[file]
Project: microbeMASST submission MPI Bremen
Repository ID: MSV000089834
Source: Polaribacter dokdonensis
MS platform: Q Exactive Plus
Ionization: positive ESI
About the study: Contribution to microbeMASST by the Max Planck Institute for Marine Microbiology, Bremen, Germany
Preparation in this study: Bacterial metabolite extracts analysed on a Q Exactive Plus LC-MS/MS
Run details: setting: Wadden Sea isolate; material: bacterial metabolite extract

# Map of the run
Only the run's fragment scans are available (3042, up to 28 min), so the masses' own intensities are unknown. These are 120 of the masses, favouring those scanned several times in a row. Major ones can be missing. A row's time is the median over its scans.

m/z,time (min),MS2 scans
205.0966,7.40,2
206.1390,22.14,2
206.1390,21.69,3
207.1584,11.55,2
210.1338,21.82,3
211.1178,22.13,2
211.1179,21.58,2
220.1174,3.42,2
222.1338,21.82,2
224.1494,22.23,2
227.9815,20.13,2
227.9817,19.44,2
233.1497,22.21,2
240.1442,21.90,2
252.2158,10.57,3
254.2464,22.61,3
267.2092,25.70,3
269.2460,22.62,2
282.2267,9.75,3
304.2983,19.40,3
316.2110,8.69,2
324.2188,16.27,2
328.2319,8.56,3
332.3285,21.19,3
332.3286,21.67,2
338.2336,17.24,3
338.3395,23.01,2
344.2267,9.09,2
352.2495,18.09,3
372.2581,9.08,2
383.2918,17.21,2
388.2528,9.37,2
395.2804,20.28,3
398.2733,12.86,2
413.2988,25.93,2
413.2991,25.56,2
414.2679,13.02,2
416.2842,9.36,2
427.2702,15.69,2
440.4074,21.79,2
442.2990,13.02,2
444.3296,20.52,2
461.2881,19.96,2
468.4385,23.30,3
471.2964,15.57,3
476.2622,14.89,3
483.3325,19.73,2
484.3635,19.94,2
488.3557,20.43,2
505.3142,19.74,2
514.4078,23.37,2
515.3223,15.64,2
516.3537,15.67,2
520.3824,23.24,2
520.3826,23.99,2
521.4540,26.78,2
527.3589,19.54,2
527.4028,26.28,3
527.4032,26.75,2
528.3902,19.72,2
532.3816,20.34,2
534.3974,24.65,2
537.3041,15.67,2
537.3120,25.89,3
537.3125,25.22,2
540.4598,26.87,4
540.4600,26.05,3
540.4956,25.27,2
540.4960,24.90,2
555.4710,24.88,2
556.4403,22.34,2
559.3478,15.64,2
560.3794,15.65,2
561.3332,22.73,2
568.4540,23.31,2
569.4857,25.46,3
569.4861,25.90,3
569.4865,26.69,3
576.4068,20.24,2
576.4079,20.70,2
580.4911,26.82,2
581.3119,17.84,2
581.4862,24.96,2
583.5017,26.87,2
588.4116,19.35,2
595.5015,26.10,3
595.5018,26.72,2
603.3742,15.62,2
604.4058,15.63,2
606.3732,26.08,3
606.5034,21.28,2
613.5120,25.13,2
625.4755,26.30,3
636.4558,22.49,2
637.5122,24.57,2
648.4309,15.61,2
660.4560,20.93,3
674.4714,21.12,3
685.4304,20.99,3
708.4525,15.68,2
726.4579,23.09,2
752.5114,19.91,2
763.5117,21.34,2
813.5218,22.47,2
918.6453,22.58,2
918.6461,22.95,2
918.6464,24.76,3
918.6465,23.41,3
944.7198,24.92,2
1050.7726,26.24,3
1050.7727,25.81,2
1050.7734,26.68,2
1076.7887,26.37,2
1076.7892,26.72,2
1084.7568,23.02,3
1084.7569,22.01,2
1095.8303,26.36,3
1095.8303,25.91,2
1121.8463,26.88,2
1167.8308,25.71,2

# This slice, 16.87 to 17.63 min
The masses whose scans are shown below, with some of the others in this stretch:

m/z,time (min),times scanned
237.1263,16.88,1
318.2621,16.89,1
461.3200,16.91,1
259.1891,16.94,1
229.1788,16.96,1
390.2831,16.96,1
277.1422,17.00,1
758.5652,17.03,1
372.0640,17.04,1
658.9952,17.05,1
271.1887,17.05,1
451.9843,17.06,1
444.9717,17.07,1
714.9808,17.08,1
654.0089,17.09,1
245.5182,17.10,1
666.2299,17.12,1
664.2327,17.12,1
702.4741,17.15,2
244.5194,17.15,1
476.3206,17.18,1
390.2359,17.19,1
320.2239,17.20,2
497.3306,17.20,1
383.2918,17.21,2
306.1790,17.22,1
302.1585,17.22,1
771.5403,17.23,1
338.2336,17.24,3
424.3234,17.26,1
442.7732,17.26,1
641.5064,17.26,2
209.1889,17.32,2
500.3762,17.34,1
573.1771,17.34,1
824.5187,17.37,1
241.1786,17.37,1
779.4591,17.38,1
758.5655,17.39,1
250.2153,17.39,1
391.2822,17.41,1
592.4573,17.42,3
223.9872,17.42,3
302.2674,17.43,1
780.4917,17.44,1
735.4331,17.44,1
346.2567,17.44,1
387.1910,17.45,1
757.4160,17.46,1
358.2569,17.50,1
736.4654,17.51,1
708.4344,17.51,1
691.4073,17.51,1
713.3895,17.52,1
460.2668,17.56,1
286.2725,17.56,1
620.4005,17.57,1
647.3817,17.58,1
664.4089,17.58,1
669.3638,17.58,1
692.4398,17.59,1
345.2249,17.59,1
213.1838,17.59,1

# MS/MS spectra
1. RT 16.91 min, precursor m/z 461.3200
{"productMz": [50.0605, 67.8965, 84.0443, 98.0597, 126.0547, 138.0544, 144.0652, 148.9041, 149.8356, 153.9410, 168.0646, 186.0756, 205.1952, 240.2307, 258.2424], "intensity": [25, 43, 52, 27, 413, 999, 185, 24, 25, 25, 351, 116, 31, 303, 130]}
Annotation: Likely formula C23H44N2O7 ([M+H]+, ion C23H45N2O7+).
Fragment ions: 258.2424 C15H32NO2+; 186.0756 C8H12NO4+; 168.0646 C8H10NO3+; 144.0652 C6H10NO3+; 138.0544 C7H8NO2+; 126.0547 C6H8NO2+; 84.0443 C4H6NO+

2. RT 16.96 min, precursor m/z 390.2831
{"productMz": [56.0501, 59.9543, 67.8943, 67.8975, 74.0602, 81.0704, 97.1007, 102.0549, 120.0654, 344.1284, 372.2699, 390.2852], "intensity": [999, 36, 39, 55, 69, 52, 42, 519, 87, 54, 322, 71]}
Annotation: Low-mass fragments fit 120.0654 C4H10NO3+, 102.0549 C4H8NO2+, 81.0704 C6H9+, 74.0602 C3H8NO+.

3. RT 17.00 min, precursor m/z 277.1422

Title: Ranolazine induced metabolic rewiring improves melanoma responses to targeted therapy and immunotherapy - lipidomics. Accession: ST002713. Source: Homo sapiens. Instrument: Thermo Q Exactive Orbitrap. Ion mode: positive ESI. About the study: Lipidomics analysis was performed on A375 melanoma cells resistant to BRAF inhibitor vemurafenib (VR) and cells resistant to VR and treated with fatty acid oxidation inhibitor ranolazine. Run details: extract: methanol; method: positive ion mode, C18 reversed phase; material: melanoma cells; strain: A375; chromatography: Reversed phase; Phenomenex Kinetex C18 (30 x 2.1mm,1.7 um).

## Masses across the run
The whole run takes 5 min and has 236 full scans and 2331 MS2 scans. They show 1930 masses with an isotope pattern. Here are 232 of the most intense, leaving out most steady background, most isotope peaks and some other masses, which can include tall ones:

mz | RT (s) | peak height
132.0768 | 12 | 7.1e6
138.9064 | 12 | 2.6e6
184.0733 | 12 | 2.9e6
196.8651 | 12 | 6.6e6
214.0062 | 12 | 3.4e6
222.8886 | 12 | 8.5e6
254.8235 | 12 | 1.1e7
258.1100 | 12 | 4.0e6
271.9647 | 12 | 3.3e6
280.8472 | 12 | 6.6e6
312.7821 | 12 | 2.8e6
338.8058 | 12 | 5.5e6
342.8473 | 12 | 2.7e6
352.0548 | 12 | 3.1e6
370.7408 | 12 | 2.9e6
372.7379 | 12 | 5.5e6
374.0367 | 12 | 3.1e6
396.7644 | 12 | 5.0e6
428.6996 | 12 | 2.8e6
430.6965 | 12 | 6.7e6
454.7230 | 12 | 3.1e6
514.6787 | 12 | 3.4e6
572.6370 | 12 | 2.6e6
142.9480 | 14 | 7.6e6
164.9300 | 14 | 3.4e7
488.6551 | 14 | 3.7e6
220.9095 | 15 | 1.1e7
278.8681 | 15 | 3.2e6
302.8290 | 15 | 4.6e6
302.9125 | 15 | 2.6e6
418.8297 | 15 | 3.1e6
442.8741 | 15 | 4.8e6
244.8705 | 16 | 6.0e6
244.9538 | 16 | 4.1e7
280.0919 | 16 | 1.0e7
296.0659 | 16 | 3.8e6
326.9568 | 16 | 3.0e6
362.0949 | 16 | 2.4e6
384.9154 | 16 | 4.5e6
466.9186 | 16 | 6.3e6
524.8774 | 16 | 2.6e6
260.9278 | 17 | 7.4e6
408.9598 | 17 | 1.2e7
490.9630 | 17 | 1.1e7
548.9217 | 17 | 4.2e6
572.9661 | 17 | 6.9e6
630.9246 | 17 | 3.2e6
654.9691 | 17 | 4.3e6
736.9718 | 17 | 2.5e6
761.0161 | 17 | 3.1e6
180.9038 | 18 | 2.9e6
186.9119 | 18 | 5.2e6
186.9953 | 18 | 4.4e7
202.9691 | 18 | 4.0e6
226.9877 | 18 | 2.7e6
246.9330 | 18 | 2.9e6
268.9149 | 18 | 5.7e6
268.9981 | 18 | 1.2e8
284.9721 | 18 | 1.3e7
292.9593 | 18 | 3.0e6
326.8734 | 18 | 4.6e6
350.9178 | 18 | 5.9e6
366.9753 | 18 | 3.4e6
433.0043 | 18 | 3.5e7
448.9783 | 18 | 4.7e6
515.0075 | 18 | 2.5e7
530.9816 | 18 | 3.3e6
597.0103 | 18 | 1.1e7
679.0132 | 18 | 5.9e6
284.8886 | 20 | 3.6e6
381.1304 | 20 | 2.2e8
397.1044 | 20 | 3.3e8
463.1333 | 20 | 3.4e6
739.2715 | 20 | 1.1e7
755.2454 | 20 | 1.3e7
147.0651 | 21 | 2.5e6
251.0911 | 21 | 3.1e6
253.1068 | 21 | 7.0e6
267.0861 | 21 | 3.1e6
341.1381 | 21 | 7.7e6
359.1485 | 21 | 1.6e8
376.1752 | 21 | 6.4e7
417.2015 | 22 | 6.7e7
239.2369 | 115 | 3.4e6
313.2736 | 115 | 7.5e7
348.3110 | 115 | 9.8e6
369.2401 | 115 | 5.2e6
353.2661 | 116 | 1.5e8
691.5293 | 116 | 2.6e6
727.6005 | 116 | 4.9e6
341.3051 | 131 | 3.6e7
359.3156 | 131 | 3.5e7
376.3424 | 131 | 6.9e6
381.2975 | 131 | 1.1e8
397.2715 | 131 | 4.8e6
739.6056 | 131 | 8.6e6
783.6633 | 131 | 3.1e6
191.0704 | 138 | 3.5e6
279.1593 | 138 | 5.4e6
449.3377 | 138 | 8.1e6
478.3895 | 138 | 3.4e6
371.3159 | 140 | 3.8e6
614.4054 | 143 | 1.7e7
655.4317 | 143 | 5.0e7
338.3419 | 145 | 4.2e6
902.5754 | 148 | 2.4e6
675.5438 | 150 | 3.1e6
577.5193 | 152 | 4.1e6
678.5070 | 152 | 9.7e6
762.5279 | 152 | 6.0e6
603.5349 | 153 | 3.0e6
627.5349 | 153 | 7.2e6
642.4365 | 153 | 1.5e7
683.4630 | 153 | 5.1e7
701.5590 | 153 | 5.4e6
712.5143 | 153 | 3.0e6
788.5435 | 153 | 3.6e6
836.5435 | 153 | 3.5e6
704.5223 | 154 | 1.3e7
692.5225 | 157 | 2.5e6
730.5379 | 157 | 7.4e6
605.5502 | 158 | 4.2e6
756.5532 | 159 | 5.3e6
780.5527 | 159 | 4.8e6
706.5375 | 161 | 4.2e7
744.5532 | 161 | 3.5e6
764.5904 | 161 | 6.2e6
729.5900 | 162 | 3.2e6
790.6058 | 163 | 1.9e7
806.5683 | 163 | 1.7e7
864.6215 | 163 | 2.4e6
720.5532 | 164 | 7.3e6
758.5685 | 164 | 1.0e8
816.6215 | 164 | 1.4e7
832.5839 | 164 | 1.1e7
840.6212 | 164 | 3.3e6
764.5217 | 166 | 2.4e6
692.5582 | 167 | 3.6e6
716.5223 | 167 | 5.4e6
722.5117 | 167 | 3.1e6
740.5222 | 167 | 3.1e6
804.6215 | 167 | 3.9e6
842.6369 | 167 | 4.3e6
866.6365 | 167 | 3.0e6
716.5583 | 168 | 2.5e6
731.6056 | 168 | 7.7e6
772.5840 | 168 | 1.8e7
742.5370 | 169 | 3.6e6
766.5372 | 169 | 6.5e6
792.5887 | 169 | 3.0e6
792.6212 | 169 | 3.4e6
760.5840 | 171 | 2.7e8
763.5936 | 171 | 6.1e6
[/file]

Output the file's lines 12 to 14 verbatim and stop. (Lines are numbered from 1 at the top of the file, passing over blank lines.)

205.0966,7.40,2
206.1390,22.14,2
206.1390,21.69,3